Back in 1995, in the midst of cinema’s brief fixation with Jane Austen, director Roger Michell made the definitive film of “Persuasion”: as literate and elegant as it was underestimated upon release. That same year, Amy Heckerling set the bar for modernized Austen adaptations with her lithely funny and era-defining “Emma” riff “Clueless.” A quarter-century later, the straightforwardly titled “Modern Persuasion” falls some way short of either benchmark. Refashioning Austen’s bittersweet final novel about love surmounting prickly English class politics as a peppy romantic comedy of missed connections among the moneyed New York media set, Alex Appel and Jonathan Lisecki’s film is both too innocuous and too flatly imagined to stir much feeling either way.
What it does have going for it is Alicia Witt, a likable, spirited star too little used by Hollywood of late, but recently a leading mainstay of Hallmark holiday movies — from which “Modern Persuasion” perhaps counts as a modest promotion. Her game, slightly spacy screen presence goes some way toward making an actual character out of a protagonist otherwise drawn via romcom identikit: A klutzy, cat-doting singleton wedded to her job but only one mild makeover away from va-va-voom sexiness, Manhattan PR star Wren Cosgrove seems both entirely familiar and not entirely human.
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Jane Austen certainly wouldn’t recognize her as an incarnation of her heroine Anne Elliot, though to be fair, Lisecki and Barbara Radecki’s sitcom-style script claims only faint allegiance to her novel. (The credits, for their part, don’t acknowledge the adaptation.) Still, it’s cheerfully peppered with “Persuasion” parallels and reference points, many of them of a throwaway nature: The publicity firm where Wren works is named Keller Keller Lynch, a nod to the novel’s key location of Kellynch Hall, while her crotchety cat is called Wentworth, after the novel’s romantic hero. That the name is assigned to her pet rather than her eventual love interest is a discouraging sign of where any frisson of chemistry in the film truly lies.
Three men vie for Wren’s affections in the course of the film, but those familiar with Austen’s tale will spot the Captain Wentworth proxy immediately. Just as Anne, pressured by family, broke off a youthful engagement with Wentworth in the novel, so did Wren ditch her college boyfriend Owen (Shane McRae) when he invited her to move with him to San Francisco. Urged by her high-flying aunt Vanessa (Bebe Neuwirth, classing up any scene she’s in with low-effort hauteur) to put her own career before that of a man, she chose the East Coast — and has apparently regretted her decision ever since.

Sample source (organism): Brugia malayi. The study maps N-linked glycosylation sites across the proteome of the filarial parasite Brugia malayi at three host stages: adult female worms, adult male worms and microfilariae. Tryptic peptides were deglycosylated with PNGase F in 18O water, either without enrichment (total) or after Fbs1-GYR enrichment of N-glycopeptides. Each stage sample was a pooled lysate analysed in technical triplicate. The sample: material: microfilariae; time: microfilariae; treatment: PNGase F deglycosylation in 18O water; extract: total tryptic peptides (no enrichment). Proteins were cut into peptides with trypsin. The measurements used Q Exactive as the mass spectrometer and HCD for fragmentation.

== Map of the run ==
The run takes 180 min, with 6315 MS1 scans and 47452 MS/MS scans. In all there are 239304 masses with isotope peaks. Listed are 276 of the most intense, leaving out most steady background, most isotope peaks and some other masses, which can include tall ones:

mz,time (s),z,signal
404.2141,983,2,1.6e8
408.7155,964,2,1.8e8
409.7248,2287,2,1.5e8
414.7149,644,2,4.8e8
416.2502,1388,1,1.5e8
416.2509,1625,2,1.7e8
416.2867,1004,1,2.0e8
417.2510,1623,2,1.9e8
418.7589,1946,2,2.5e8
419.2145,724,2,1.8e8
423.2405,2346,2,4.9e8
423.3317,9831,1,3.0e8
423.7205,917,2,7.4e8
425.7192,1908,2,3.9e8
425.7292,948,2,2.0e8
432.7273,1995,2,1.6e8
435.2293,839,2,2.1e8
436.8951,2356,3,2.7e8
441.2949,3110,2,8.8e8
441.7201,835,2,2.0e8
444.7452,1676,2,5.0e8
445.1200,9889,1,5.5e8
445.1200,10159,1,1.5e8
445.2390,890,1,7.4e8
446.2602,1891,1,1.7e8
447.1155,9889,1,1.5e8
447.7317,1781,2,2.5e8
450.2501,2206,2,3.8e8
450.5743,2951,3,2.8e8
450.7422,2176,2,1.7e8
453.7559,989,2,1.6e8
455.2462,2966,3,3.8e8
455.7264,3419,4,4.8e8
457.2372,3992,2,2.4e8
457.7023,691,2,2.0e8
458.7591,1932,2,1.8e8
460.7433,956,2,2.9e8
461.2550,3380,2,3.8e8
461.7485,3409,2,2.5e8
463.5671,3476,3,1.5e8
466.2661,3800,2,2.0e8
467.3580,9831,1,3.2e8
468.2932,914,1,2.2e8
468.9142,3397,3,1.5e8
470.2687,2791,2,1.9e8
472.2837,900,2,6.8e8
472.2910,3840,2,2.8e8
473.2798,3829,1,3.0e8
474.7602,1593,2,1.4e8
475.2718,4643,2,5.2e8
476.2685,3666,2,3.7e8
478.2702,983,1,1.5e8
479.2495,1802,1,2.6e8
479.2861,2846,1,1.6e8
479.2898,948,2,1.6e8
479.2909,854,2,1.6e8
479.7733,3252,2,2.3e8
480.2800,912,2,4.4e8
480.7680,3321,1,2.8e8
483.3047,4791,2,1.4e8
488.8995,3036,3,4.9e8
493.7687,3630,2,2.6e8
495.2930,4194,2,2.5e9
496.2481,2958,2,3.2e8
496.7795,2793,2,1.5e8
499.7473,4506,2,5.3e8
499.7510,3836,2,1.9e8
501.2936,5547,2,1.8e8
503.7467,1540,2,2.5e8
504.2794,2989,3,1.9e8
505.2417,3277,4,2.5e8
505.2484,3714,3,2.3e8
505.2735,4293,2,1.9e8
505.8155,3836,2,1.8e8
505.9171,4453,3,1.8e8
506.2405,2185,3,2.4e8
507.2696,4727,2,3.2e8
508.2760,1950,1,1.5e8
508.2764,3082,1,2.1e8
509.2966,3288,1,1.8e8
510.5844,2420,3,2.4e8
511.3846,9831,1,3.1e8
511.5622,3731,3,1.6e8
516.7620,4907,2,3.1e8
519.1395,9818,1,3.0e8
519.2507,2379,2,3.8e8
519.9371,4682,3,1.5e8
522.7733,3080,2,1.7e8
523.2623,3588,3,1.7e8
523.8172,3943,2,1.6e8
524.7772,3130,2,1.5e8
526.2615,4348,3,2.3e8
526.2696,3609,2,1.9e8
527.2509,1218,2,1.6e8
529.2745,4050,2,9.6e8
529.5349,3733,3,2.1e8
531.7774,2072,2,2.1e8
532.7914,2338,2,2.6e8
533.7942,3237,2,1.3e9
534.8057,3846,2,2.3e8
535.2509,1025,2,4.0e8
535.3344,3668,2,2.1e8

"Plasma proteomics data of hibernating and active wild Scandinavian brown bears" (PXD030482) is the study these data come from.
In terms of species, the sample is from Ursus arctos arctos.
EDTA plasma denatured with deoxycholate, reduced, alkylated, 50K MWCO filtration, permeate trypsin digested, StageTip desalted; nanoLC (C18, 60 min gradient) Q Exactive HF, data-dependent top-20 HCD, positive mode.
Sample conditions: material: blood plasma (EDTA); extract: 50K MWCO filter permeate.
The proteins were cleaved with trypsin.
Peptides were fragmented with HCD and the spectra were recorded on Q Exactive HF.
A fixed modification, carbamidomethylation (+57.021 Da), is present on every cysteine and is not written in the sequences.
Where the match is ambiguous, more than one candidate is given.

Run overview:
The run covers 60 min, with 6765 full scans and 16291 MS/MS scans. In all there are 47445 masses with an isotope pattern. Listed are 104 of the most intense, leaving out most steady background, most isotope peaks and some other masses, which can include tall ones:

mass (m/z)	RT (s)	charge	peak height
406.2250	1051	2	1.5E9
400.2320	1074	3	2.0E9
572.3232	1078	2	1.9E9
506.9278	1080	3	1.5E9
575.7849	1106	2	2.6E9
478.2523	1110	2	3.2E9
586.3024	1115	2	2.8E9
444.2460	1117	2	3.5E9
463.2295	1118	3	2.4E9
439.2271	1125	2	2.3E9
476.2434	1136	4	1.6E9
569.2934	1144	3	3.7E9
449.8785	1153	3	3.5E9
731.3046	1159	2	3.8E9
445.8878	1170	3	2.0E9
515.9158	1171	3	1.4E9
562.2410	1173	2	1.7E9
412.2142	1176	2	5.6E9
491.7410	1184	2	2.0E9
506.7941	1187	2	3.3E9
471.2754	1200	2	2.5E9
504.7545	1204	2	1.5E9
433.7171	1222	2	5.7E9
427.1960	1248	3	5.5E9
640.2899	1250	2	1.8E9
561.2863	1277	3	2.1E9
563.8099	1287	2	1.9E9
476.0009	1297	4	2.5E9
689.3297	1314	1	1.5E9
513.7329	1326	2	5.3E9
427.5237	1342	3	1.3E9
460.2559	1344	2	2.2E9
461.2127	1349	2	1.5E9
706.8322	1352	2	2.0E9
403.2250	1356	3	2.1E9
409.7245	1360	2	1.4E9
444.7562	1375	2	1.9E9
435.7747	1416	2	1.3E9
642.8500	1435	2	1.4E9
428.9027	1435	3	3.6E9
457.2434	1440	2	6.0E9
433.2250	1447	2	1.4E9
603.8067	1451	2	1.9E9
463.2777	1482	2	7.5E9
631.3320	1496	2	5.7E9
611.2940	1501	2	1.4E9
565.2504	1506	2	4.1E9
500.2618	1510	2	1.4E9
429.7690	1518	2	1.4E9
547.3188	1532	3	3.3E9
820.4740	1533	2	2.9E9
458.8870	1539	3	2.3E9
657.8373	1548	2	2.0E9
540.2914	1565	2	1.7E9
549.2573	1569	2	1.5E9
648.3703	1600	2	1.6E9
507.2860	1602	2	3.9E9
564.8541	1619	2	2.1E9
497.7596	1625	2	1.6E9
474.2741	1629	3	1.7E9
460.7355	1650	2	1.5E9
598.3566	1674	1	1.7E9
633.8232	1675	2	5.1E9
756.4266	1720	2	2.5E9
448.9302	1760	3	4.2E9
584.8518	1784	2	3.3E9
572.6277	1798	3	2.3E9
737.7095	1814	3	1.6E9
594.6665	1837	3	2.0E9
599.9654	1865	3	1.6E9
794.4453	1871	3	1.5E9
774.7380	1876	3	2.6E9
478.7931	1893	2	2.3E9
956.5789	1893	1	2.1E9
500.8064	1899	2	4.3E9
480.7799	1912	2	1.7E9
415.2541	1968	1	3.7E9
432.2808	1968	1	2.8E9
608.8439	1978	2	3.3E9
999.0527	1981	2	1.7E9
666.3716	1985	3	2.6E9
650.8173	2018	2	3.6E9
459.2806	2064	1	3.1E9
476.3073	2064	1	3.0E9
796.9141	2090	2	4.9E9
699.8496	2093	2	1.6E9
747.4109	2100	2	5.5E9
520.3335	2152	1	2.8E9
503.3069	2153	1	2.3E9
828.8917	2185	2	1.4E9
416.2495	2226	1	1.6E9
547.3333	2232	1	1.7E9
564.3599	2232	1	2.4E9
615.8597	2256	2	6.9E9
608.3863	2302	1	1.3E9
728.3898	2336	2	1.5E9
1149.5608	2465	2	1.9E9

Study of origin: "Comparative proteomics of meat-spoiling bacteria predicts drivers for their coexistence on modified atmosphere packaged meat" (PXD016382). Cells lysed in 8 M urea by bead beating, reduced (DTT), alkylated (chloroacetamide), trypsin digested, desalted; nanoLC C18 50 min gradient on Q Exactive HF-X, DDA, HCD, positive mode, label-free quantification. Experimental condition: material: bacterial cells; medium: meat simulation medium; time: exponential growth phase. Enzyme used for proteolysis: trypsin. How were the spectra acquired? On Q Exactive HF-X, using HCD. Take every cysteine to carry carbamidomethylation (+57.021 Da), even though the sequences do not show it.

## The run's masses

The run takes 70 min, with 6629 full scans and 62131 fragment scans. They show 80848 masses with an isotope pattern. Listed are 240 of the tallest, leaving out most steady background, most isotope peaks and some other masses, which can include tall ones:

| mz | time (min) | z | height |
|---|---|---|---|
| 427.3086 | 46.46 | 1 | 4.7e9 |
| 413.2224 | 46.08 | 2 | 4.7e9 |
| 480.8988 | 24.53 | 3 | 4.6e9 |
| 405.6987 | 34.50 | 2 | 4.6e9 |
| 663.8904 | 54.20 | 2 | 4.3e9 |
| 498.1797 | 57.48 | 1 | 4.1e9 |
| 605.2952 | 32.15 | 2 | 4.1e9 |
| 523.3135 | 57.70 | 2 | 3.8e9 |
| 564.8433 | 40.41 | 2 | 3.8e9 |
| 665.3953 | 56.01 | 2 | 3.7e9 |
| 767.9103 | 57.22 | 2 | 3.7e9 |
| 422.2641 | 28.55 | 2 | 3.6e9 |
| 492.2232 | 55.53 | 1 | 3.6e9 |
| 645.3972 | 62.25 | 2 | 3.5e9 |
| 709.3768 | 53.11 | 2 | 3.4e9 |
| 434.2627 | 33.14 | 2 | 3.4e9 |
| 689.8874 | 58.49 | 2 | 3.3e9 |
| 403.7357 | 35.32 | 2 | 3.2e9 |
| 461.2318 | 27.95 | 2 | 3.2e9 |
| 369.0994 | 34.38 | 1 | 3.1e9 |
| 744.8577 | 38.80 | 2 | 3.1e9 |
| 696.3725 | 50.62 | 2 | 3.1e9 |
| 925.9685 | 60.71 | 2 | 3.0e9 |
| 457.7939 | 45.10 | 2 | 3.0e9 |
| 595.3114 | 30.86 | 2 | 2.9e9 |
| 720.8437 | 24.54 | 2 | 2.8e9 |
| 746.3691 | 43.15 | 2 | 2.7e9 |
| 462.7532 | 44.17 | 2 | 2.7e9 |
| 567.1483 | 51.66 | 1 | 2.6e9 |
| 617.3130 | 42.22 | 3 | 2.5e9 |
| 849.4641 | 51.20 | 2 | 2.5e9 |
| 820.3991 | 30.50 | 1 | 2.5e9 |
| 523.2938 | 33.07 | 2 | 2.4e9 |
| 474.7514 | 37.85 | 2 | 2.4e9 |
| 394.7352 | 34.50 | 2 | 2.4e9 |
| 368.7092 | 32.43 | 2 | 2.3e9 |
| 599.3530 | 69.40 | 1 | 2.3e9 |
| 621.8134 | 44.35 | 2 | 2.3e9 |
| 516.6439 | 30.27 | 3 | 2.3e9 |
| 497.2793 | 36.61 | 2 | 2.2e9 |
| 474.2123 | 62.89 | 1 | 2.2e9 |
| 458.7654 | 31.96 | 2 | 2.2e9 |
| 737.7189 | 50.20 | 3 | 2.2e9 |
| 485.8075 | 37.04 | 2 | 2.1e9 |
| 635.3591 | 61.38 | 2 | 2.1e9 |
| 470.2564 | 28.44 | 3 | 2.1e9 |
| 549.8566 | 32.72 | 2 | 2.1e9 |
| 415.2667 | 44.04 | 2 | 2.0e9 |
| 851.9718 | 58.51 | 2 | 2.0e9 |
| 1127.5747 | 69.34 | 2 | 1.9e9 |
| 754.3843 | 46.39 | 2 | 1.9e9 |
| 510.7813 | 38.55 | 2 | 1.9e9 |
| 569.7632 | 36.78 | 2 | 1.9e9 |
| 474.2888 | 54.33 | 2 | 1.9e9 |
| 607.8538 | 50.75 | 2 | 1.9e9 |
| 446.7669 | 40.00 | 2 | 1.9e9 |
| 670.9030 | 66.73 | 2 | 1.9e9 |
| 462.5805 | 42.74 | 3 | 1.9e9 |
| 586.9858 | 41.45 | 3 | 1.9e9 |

That Wren has found no romantic alternative in the 15 or so years since is hard to believe — but then she also occupies one of those peculiar movie vacuums where, despite being attractive, personable and well-connected, she appears to have no friends or acquaintances outside the office whatsoever. If she did, this 87-minute story might be even shorter: Any half-empathetic confidante could tell Wren what’s up when Owen, now the millionaire mogul behind a Twitter-type social media network, turns up at Keller Keller Lynch with a major marketing contract up for grabs.
Did he choose her firm by accident? Plainly not, but that doesn’t stop Wren stalling and dithering, accepting the shy advances of Owen’s colleague Sam (Dominic Rains) and the slicker ones of rival PR exec Tyler (Christopher O’Shea); Owen, meanwhile, is diverted by Wren’s younger, flirtatious assistant Kate (Daniella Pineda), whose social media expertise prompts some distinctly dated stabs at millennial-speak satire in the script. Inadvertently, phrases like “geek on fleek” render the film as specific a period piece as any Regency-era Austen narrative.
And so it goes, in its essentially harmless but frictionless way, full of liquid-soap dialogue and televisually bright lighting. Witt and McRae, both amiable individually, don’t strike so many sparks together as to make this love story especially urgent, until a denouement that anticlimactically substitutes a text message for the heart-spilling letter of the novel. (It has already cited New Wave pop lyrics where Austen used Romantic poets: Such updates are cute enough, but don’t do the present many favors.) What “Modern Persuasion” can’t find is an equivalent for the particular barriers of class and social bias that keep Austen’s lovers apart so long; in a well-dressed world of Hamptons weekends and buzzy media parties, all Wren and her soulmate really need is a spare moment to talk.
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